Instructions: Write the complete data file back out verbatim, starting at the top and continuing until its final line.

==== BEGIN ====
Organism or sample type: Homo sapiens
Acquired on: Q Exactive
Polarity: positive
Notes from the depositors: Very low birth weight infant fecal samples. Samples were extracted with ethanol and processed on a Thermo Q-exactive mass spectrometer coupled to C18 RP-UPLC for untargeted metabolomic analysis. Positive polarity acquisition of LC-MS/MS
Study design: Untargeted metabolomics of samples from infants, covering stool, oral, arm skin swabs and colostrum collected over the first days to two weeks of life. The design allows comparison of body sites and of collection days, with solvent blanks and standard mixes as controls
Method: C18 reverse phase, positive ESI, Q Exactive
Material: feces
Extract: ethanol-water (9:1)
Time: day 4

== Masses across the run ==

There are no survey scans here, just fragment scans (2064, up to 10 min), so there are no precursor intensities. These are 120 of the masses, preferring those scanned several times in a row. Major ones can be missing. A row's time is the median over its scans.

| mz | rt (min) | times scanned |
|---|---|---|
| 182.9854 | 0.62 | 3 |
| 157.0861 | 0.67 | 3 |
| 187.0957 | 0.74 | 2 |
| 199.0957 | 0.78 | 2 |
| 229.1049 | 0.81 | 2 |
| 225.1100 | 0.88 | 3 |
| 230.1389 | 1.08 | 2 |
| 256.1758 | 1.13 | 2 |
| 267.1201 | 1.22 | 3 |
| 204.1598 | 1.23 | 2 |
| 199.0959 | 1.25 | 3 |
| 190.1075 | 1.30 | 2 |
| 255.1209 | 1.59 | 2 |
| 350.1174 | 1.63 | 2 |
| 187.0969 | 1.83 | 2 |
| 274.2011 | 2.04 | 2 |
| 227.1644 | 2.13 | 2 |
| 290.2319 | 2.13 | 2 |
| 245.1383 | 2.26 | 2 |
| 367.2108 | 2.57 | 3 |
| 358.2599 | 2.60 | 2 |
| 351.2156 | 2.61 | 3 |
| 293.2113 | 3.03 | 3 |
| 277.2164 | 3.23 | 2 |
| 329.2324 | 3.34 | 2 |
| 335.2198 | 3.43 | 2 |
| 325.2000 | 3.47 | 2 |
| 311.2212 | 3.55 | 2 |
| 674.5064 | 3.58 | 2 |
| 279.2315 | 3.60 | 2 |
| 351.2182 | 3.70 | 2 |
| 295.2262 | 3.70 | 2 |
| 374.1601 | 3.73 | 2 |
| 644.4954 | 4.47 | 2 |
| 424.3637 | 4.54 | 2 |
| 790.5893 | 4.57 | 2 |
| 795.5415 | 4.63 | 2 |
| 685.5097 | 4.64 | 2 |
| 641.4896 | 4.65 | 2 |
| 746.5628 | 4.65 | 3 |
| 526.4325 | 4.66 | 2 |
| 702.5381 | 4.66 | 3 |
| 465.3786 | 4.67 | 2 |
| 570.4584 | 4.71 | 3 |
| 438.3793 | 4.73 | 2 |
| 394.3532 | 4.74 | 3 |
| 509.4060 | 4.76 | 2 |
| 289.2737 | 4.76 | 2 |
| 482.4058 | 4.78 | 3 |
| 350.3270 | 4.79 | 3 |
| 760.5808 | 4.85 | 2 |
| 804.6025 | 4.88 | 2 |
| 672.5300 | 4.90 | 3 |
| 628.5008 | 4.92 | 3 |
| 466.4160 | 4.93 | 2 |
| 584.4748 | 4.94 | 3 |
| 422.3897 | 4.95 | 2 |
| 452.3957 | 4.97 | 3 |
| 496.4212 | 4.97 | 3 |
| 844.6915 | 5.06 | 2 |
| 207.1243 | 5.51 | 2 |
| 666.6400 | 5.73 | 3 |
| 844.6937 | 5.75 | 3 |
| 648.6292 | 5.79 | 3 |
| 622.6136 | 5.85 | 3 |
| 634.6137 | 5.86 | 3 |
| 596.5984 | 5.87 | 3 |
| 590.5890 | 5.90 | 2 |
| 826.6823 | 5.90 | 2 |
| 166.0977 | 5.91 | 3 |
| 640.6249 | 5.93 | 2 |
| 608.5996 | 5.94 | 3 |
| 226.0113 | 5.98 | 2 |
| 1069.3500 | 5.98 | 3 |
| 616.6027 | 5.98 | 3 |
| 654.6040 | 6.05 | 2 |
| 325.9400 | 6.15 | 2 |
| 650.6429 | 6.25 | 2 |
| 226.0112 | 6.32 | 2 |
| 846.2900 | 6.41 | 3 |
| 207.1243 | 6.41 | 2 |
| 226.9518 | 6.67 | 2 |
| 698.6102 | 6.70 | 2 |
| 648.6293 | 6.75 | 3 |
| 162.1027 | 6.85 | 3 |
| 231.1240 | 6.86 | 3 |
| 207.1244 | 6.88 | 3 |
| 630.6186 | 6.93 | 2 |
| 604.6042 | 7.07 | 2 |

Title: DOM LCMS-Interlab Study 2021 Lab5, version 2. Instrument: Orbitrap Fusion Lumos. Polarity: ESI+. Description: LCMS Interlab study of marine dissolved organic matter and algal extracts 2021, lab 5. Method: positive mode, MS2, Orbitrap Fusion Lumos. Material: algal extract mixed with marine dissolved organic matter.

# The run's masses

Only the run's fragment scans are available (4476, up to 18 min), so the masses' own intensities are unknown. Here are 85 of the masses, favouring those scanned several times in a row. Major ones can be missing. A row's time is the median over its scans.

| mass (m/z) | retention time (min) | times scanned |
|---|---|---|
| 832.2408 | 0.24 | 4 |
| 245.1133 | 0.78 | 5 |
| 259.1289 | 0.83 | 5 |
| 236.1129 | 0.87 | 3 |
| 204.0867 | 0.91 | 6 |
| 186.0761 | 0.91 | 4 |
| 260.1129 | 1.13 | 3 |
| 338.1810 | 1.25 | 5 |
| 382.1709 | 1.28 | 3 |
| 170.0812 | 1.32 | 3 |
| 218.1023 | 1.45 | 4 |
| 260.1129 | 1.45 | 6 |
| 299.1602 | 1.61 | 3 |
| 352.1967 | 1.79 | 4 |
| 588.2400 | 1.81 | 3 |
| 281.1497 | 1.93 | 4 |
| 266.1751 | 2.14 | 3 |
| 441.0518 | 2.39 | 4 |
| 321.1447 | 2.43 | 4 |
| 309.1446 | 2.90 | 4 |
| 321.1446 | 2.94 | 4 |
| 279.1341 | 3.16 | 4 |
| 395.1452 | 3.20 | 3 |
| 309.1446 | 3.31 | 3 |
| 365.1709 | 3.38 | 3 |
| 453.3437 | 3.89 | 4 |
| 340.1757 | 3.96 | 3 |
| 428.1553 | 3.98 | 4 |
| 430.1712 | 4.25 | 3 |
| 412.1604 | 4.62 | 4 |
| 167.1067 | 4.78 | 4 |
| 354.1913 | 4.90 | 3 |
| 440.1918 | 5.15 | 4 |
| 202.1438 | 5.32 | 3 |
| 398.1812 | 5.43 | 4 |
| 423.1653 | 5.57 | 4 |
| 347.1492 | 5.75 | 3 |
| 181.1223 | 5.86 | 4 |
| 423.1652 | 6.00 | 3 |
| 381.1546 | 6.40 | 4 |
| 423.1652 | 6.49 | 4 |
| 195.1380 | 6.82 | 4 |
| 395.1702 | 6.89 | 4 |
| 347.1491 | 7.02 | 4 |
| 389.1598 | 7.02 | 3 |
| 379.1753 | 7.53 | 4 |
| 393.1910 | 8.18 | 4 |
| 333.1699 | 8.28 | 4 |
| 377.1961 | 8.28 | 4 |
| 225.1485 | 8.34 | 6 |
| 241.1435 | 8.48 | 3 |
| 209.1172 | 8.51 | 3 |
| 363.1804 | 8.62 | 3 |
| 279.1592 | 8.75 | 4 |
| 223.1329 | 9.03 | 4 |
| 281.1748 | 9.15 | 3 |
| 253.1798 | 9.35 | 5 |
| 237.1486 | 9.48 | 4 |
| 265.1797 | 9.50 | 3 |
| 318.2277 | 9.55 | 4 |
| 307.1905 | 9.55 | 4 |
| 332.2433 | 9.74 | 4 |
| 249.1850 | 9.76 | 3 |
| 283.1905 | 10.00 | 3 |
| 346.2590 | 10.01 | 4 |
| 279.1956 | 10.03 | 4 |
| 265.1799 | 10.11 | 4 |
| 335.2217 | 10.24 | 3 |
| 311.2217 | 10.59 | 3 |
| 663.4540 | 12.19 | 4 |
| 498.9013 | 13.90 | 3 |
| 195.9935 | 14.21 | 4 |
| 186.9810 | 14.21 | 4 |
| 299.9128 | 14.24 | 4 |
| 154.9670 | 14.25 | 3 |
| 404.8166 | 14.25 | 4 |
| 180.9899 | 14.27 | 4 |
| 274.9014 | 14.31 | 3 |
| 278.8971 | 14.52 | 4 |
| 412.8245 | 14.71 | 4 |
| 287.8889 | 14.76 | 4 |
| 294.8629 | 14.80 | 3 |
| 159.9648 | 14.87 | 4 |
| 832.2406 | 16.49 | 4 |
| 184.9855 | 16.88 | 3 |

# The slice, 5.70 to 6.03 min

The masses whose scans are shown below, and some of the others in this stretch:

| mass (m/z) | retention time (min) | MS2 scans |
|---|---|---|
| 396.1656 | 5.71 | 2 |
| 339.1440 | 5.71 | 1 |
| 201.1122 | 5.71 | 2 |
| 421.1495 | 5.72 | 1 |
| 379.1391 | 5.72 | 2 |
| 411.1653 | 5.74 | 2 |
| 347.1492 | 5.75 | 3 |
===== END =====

Organism or sample type: Homo sapiens
Acquired on: Q Exactive
Polarity: positive
Notes from the depositors: Very low birth weight infant fecal samples. Samples were extracted with ethanol and processed on a Thermo Q-exactive mass spectrometer coupled to C18 RP-UPLC for untargeted metabolomic analysis. Positive polarity acquisition of LC-MS/MS
Study design: Untargeted metabolomics of samples from infants, covering stool, oral, arm skin swabs and colostrum collected over the first days to two weeks of life. The design allows comparison of body sites and of collection days, with solvent blanks and standard mixes as controls
Method: C18 reverse phase, positive ESI, Q Exactive
Material: feces
Extract: ethanol-water (9:1)
Time: day 4

== Masses across the run ==

There are no survey scans here, just fragment scans (2064, up to 10 min), so there are no precursor intensities. These are 120 of the masses, preferring those scanned several times in a row. Major ones can be missing. A row's time is the median over its scans.

| mz | rt (min) | times scanned |
|---|---|---|
| 182.9854 | 0.62 | 3 |
| 157.0861 | 0.67 | 3 |
| 187.0957 | 0.74 | 2 |
| 199.0957 | 0.78 | 2 |
| 229.1049 | 0.81 | 2 |
| 225.1100 | 0.88 | 3 |
| 230.1389 | 1.08 | 2 |
| 256.1758 | 1.13 | 2 |
| 267.1201 | 1.22 | 3 |
| 204.1598 | 1.23 | 2 |
| 199.0959 | 1.25 | 3 |
| 190.1075 | 1.30 | 2 |
| 255.1209 | 1.59 | 2 |
| 350.1174 | 1.63 | 2 |
| 187.0969 | 1.83 | 2 |
| 274.2011 | 2.04 | 2 |
| 227.1644 | 2.13 | 2 |
| 290.2319 | 2.13 | 2 |
| 245.1383 | 2.26 | 2 |
| 367.2108 | 2.57 | 3 |
| 358.2599 | 2.60 | 2 |
| 351.2156 | 2.61 | 3 |
| 293.2113 | 3.03 | 3 |
| 277.2164 | 3.23 | 2 |
| 329.2324 | 3.34 | 2 |
| 335.2198 | 3.43 | 2 |
| 325.2000 | 3.47 | 2 |
| 311.2212 | 3.55 | 2 |
| 674.5064 | 3.58 | 2 |
| 279.2315 | 3.60 | 2 |
| 351.2182 | 3.70 | 2 |
| 295.2262 | 3.70 | 2 |
| 374.1601 | 3.73 | 2 |
| 644.4954 | 4.47 | 2 |
| 424.3637 | 4.54 | 2 |
| 790.5893 | 4.57 | 2 |
| 795.5415 | 4.63 | 2 |
| 685.5097 | 4.64 | 2 |
| 641.4896 | 4.65 | 2 |
| 746.5628 | 4.65 | 3 |
| 526.4325 | 4.66 | 2 |
| 702.5381 | 4.66 | 3 |
| 465.3786 | 4.67 | 2 |
| 570.4584 | 4.71 | 3 |
| 438.3793 | 4.73 | 2 |
| 394.3532 | 4.74 | 3 |
| 509.4060 | 4.76 | 2 |
| 289.2737 | 4.76 | 2 |
| 482.4058 | 4.78 | 3 |
| 350.3270 | 4.79 | 3 |
| 760.5808 | 4.85 | 2 |
| 804.6025 | 4.88 | 2 |
| 672.5300 | 4.90 | 3 |
| 628.5008 | 4.92 | 3 |
| 466.4160 | 4.93 | 2 |
| 584.4748 | 4.94 | 3 |
| 422.3897 | 4.95 | 2 |
| 452.3957 | 4.97 | 3 |
| 496.4212 | 4.97 | 3 |
| 844.6915 | 5.06 | 2 |
| 207.1243 | 5.51 | 2 |
| 666.6400 | 5.73 | 3 |
| 844.6937 | 5.75 | 3 |
| 648.6292 | 5.79 | 3 |
| 622.6136 | 5.85 | 3 |
| 634.6137 | 5.86 | 3 |
| 596.5984 | 5.87 | 3 |
| 590.5890 | 5.90 | 2 |
| 826.6823 | 5.90 | 2 |
| 166.0977 | 5.91 | 3 |
| 640.6249 | 5.93 | 2 |
| 608.5996 | 5.94 | 3 |
| 226.0113 | 5.98 | 2 |
| 1069.3500 | 5.98 | 3 |
| 616.6027 | 5.98 | 3 |
| 654.6040 | 6.05 | 2 |
| 325.9400 | 6.15 | 2 |
| 650.6429 | 6.25 | 2 |
| 226.0112 | 6.32 | 2 |
| 846.2900 | 6.41 | 3 |
| 207.1243 | 6.41 | 2 |
| 226.9518 | 6.67 | 2 |
| 698.6102 | 6.70 | 2 |
| 648.6293 | 6.75 | 3 |
| 162.1027 | 6.85 | 3 |
| 231.1240 | 6.86 | 3 |
| 207.1244 | 6.88 | 3 |
| 630.6186 | 6.93 | 2 |
| 604.6042 | 7.07 | 2 |

Title: DOM LCMS-Interlab Study 2021 Lab5, version 2. Instrument: Orbitrap Fusion Lumos. Polarity: ESI+. Description: LCMS Interlab study of marine dissolved organic matter and algal extracts 2021, lab 5. Method: positive mode, MS2, Orbitrap Fusion Lumos. Material: algal extract mixed with marine dissolved organic matter.

# The run's masses

Only the run's fragment scans are available (4476, up to 18 min), so the masses' own intensities are unknown. Here are 85 of the masses, favouring those scanned several times in a row. Major ones can be missing. A row's time is the median over its scans.

| mass (m/z) | retention time (min) | times scanned |
|---|---|---|
| 832.2408 | 0.24 | 4 |
| 245.1133 | 0.78 | 5 |
| 259.1289 | 0.83 | 5 |
| 236.1129 | 0.87 | 3 |
| 204.0867 | 0.91 | 6 |
| 186.0761 | 0.91 | 4 |
| 260.1129 | 1.13 | 3 |
| 338.1810 | 1.25 | 5 |
| 382.1709 | 1.28 | 3 |
| 170.0812 | 1.32 | 3 |
| 218.1023 | 1.45 | 4 |
| 260.1129 | 1.45 | 6 |
| 299.1602 | 1.61 | 3 |
| 352.1967 | 1.79 | 4 |
| 588.2400 | 1.81 | 3 |
| 281.1497 | 1.93 | 4 |
| 266.1751 | 2.14 | 3 |
| 441.0518 | 2.39 | 4 |
| 321.1447 | 2.43 | 4 |
| 309.1446 | 2.90 | 4 |
| 321.1446 | 2.94 | 4 |
| 279.1341 | 3.16 | 4 |
| 395.1452 | 3.20 | 3 |
| 309.1446 | 3.31 | 3 |
| 365.1709 | 3.38 | 3 |
| 453.3437 | 3.89 | 4 |
| 340.1757 | 3.96 | 3 |
| 428.1553 | 3.98 | 4 |
| 430.1712 | 4.25 | 3 |
| 412.1604 | 4.62 | 4 |
| 167.1067 | 4.78 | 4 |
| 354.1913 | 4.90 | 3 |
| 440.1918 | 5.15 | 4 |
| 202.1438 | 5.32 | 3 |
| 398.1812 | 5.43 | 4 |
| 423.1653 | 5.57 | 4 |
| 347.1492 | 5.75 | 3 |
| 181.1223 | 5.86 | 4 |
| 423.1652 | 6.00 | 3 |
| 381.1546 | 6.40 | 4 |
| 423.1652 | 6.49 | 4 |
| 195.1380 | 6.82 | 4 |
| 395.1702 | 6.89 | 4 |
| 347.1491 | 7.02 | 4 |
| 389.1598 | 7.02 | 3 |
| 379.1753 | 7.53 | 4 |
| 393.1910 | 8.18 | 4 |
| 333.1699 | 8.28 | 4 |
| 377.1961 | 8.28 | 4 |
| 225.1485 | 8.34 | 6 |
| 241.1435 | 8.48 | 3 |
| 209.1172 | 8.51 | 3 |
| 363.1804 | 8.62 | 3 |
| 279.1592 | 8.75 | 4 |
| 223.1329 | 9.03 | 4 |
| 281.1748 | 9.15 | 3 |
| 253.1798 | 9.35 | 5 |
| 237.1486 | 9.48 | 4 |
| 265.1797 | 9.50 | 3 |
| 318.2277 | 9.55 | 4 |
| 307.1905 | 9.55 | 4 |
| 332.2433 | 9.74 | 4 |
| 249.1850 | 9.76 | 3 |
| 283.1905 | 10.00 | 3 |
| 346.2590 | 10.01 | 4 |
| 279.1956 | 10.03 | 4 |
| 265.1799 | 10.11 | 4 |
| 335.2217 | 10.24 | 3 |
| 311.2217 | 10.59 | 3 |
| 663.4540 | 12.19 | 4 |
| 498.9013 | 13.90 | 3 |
| 195.9935 | 14.21 | 4 |
| 186.9810 | 14.21 | 4 |
| 299.9128 | 14.24 | 4 |
| 154.9670 | 14.25 | 3 |
| 404.8166 | 14.25 | 4 |
| 180.9899 | 14.27 | 4 |
| 274.9014 | 14.31 | 3 |
| 278.8971 | 14.52 | 4 |
| 412.8245 | 14.71 | 4 |
| 287.8889 | 14.76 | 4 |
| 294.8629 | 14.80 | 3 |
| 159.9648 | 14.87 | 4 |
| 832.2406 | 16.49 | 4 |
| 184.9855 | 16.88 | 3 |

# The slice, 5.70 to 6.03 min

The masses whose scans are shown below, and some of the others in this stretch:

| mass (m/z) | retention time (min) | MS2 scans |
|---|---|---|
| 396.1656 | 5.71 | 2 |
| 339.1440 | 5.71 | 1 |
| 201.1122 | 5.71 | 2 |
| 421.1495 | 5.72 | 1 |
| 379.1391 | 5.72 | 2 |
| 411.1653 | 5.74 | 2 |
| 347.1492 | 5.75 | 3 |